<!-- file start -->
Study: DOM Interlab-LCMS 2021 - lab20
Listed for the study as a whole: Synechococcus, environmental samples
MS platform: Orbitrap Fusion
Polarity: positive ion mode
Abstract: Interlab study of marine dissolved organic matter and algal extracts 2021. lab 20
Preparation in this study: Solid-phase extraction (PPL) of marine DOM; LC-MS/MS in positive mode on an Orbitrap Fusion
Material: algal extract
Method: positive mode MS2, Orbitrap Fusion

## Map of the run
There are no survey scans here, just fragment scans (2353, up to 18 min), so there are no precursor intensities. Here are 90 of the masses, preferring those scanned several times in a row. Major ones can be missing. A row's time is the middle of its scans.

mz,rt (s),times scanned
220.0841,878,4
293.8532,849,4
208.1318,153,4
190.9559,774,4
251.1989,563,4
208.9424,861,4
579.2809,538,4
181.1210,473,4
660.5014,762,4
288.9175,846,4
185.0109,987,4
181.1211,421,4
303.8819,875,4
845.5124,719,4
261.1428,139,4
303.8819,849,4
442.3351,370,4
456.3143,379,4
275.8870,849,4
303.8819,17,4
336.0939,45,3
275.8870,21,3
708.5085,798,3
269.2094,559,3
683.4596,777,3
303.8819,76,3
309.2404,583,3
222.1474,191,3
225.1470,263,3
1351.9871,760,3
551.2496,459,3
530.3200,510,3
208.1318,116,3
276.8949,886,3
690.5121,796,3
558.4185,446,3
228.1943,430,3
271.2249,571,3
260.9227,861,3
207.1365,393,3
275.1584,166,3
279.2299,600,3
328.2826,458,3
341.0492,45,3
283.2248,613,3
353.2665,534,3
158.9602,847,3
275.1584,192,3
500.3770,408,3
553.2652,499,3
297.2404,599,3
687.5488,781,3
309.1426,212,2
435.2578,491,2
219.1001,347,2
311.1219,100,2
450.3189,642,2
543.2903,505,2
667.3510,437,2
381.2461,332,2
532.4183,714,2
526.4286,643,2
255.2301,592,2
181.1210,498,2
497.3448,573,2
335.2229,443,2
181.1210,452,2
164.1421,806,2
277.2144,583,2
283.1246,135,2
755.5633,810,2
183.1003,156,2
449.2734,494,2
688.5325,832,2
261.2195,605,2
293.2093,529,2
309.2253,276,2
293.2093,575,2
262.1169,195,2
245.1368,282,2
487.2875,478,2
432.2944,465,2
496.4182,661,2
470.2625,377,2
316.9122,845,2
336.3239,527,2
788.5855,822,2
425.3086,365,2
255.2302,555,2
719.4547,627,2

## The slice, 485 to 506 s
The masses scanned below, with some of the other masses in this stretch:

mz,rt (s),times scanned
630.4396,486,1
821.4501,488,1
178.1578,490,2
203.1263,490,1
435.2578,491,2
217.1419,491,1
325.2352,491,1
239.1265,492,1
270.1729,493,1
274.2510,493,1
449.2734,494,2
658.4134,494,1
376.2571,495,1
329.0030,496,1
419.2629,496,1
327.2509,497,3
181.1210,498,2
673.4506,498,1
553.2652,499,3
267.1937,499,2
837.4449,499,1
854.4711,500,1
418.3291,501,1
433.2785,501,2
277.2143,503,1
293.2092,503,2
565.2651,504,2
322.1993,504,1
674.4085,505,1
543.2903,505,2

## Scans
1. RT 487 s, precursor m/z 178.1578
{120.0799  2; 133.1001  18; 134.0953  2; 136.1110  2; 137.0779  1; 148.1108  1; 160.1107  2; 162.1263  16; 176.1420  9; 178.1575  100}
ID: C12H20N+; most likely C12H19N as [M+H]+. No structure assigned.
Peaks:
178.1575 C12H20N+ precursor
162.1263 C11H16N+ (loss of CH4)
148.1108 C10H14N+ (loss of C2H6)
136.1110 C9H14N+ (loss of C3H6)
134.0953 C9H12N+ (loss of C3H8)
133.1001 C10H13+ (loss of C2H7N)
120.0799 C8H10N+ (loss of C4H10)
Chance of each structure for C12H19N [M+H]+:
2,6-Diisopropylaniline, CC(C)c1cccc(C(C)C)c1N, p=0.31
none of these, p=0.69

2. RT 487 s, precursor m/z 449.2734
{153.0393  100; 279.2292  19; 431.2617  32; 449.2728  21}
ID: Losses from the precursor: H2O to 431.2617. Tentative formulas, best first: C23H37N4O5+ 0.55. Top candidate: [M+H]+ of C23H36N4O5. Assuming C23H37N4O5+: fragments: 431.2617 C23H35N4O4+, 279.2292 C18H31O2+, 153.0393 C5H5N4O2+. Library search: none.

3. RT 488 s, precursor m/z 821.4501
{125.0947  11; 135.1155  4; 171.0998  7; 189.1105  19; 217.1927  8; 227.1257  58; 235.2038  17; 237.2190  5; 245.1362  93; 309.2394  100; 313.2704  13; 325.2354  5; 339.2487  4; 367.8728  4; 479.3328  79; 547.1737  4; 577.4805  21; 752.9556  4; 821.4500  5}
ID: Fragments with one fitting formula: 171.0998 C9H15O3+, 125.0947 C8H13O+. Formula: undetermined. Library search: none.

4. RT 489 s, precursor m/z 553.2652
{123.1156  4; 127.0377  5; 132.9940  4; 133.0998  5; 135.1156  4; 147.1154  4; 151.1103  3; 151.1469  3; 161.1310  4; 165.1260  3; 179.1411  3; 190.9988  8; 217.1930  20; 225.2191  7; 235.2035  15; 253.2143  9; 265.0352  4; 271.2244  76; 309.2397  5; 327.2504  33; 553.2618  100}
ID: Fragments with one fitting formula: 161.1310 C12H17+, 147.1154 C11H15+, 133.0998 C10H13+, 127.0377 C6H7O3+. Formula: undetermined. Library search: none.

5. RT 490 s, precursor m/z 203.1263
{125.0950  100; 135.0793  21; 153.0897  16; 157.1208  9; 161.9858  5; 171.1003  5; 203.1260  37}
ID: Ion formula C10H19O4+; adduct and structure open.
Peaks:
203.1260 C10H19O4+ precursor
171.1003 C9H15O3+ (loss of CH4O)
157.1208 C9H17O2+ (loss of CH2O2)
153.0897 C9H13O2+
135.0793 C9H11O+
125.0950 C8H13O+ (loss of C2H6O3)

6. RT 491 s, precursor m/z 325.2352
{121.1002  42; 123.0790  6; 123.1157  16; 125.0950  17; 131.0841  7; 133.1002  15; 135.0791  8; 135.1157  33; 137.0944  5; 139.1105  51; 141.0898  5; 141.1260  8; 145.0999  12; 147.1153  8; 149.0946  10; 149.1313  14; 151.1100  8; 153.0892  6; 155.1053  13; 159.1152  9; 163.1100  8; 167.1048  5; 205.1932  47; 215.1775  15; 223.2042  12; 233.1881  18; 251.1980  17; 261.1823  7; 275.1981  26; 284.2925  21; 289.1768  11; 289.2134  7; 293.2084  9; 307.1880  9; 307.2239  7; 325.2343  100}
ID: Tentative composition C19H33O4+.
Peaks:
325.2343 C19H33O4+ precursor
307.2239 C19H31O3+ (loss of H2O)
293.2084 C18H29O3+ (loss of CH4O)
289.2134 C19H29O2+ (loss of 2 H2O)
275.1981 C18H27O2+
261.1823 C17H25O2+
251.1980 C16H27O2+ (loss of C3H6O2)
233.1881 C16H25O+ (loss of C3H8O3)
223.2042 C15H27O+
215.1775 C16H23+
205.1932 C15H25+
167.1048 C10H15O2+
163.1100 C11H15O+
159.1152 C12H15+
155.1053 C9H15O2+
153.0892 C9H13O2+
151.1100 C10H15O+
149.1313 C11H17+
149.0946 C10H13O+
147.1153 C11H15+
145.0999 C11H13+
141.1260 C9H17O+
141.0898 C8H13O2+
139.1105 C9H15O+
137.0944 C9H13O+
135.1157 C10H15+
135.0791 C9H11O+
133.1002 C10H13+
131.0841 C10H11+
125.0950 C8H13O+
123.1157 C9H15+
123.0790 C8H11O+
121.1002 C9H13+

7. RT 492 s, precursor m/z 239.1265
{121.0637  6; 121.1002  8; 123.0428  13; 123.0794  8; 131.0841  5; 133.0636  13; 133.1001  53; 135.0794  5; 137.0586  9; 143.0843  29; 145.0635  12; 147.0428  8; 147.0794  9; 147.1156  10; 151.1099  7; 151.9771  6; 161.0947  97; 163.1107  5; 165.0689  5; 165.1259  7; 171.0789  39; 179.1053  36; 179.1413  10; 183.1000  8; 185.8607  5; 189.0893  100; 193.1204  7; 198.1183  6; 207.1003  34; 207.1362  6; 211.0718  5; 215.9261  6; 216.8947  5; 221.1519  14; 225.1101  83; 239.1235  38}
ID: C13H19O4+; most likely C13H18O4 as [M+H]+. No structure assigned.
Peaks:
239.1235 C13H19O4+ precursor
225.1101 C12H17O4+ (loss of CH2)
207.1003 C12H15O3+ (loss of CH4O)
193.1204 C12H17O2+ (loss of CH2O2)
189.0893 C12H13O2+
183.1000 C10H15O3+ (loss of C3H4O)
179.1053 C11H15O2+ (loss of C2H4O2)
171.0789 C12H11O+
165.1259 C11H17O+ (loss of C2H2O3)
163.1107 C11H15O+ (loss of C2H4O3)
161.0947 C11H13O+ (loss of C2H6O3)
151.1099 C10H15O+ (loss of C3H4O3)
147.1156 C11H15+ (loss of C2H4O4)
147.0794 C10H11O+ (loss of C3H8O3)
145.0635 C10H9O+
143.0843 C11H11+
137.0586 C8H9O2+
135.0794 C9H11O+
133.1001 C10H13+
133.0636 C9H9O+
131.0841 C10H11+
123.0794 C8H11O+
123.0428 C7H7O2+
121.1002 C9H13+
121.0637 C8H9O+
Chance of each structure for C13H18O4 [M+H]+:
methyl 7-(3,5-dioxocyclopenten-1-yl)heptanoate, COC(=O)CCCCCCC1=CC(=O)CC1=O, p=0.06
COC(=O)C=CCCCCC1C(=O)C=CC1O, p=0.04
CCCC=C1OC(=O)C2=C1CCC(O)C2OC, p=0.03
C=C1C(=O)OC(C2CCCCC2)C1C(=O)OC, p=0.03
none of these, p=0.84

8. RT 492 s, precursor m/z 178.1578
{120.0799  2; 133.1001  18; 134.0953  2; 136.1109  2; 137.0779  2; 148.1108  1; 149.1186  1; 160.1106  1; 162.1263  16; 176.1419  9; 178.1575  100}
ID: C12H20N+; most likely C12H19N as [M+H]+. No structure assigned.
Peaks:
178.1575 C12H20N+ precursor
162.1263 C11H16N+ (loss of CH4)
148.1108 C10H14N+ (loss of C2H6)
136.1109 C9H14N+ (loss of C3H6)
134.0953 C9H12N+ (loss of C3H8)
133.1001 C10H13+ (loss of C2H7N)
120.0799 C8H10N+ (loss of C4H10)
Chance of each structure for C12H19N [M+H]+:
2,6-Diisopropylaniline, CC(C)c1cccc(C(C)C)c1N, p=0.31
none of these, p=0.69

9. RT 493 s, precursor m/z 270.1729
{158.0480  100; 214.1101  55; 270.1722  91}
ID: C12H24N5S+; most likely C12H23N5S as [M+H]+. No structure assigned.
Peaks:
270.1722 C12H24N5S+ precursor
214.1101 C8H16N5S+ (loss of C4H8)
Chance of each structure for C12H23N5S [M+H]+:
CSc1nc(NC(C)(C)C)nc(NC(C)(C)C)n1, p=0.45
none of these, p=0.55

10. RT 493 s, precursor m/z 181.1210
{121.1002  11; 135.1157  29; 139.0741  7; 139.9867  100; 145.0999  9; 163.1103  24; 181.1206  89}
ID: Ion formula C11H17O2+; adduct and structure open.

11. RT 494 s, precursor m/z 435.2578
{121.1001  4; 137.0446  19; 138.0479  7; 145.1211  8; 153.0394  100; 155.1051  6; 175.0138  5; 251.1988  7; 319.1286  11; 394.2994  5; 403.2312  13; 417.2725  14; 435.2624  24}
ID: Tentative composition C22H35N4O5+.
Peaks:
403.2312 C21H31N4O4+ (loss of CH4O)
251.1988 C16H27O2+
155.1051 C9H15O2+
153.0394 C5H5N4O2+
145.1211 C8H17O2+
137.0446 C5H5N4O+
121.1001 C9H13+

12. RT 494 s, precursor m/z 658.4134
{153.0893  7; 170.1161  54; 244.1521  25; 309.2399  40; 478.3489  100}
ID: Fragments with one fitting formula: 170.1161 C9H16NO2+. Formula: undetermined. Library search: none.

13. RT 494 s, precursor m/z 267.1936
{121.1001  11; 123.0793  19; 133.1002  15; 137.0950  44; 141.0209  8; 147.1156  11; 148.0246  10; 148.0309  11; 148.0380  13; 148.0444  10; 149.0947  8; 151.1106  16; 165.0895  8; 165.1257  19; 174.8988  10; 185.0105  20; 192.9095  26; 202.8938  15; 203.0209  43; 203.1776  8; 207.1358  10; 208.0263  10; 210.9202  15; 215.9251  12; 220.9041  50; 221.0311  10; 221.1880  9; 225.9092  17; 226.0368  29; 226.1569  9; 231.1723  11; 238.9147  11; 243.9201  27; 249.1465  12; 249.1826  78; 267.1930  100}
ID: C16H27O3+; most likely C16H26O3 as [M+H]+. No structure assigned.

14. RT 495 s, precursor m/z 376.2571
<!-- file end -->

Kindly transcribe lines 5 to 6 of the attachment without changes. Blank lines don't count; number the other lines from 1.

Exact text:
Abstract: Interlab study of marine dissolved organic matter and algal extracts 2021. lab 20
Preparation in this study: Solid-phase extraction (PPL) of marine DOM; LC-MS/MS in positive mode on an Orbitrap Fusion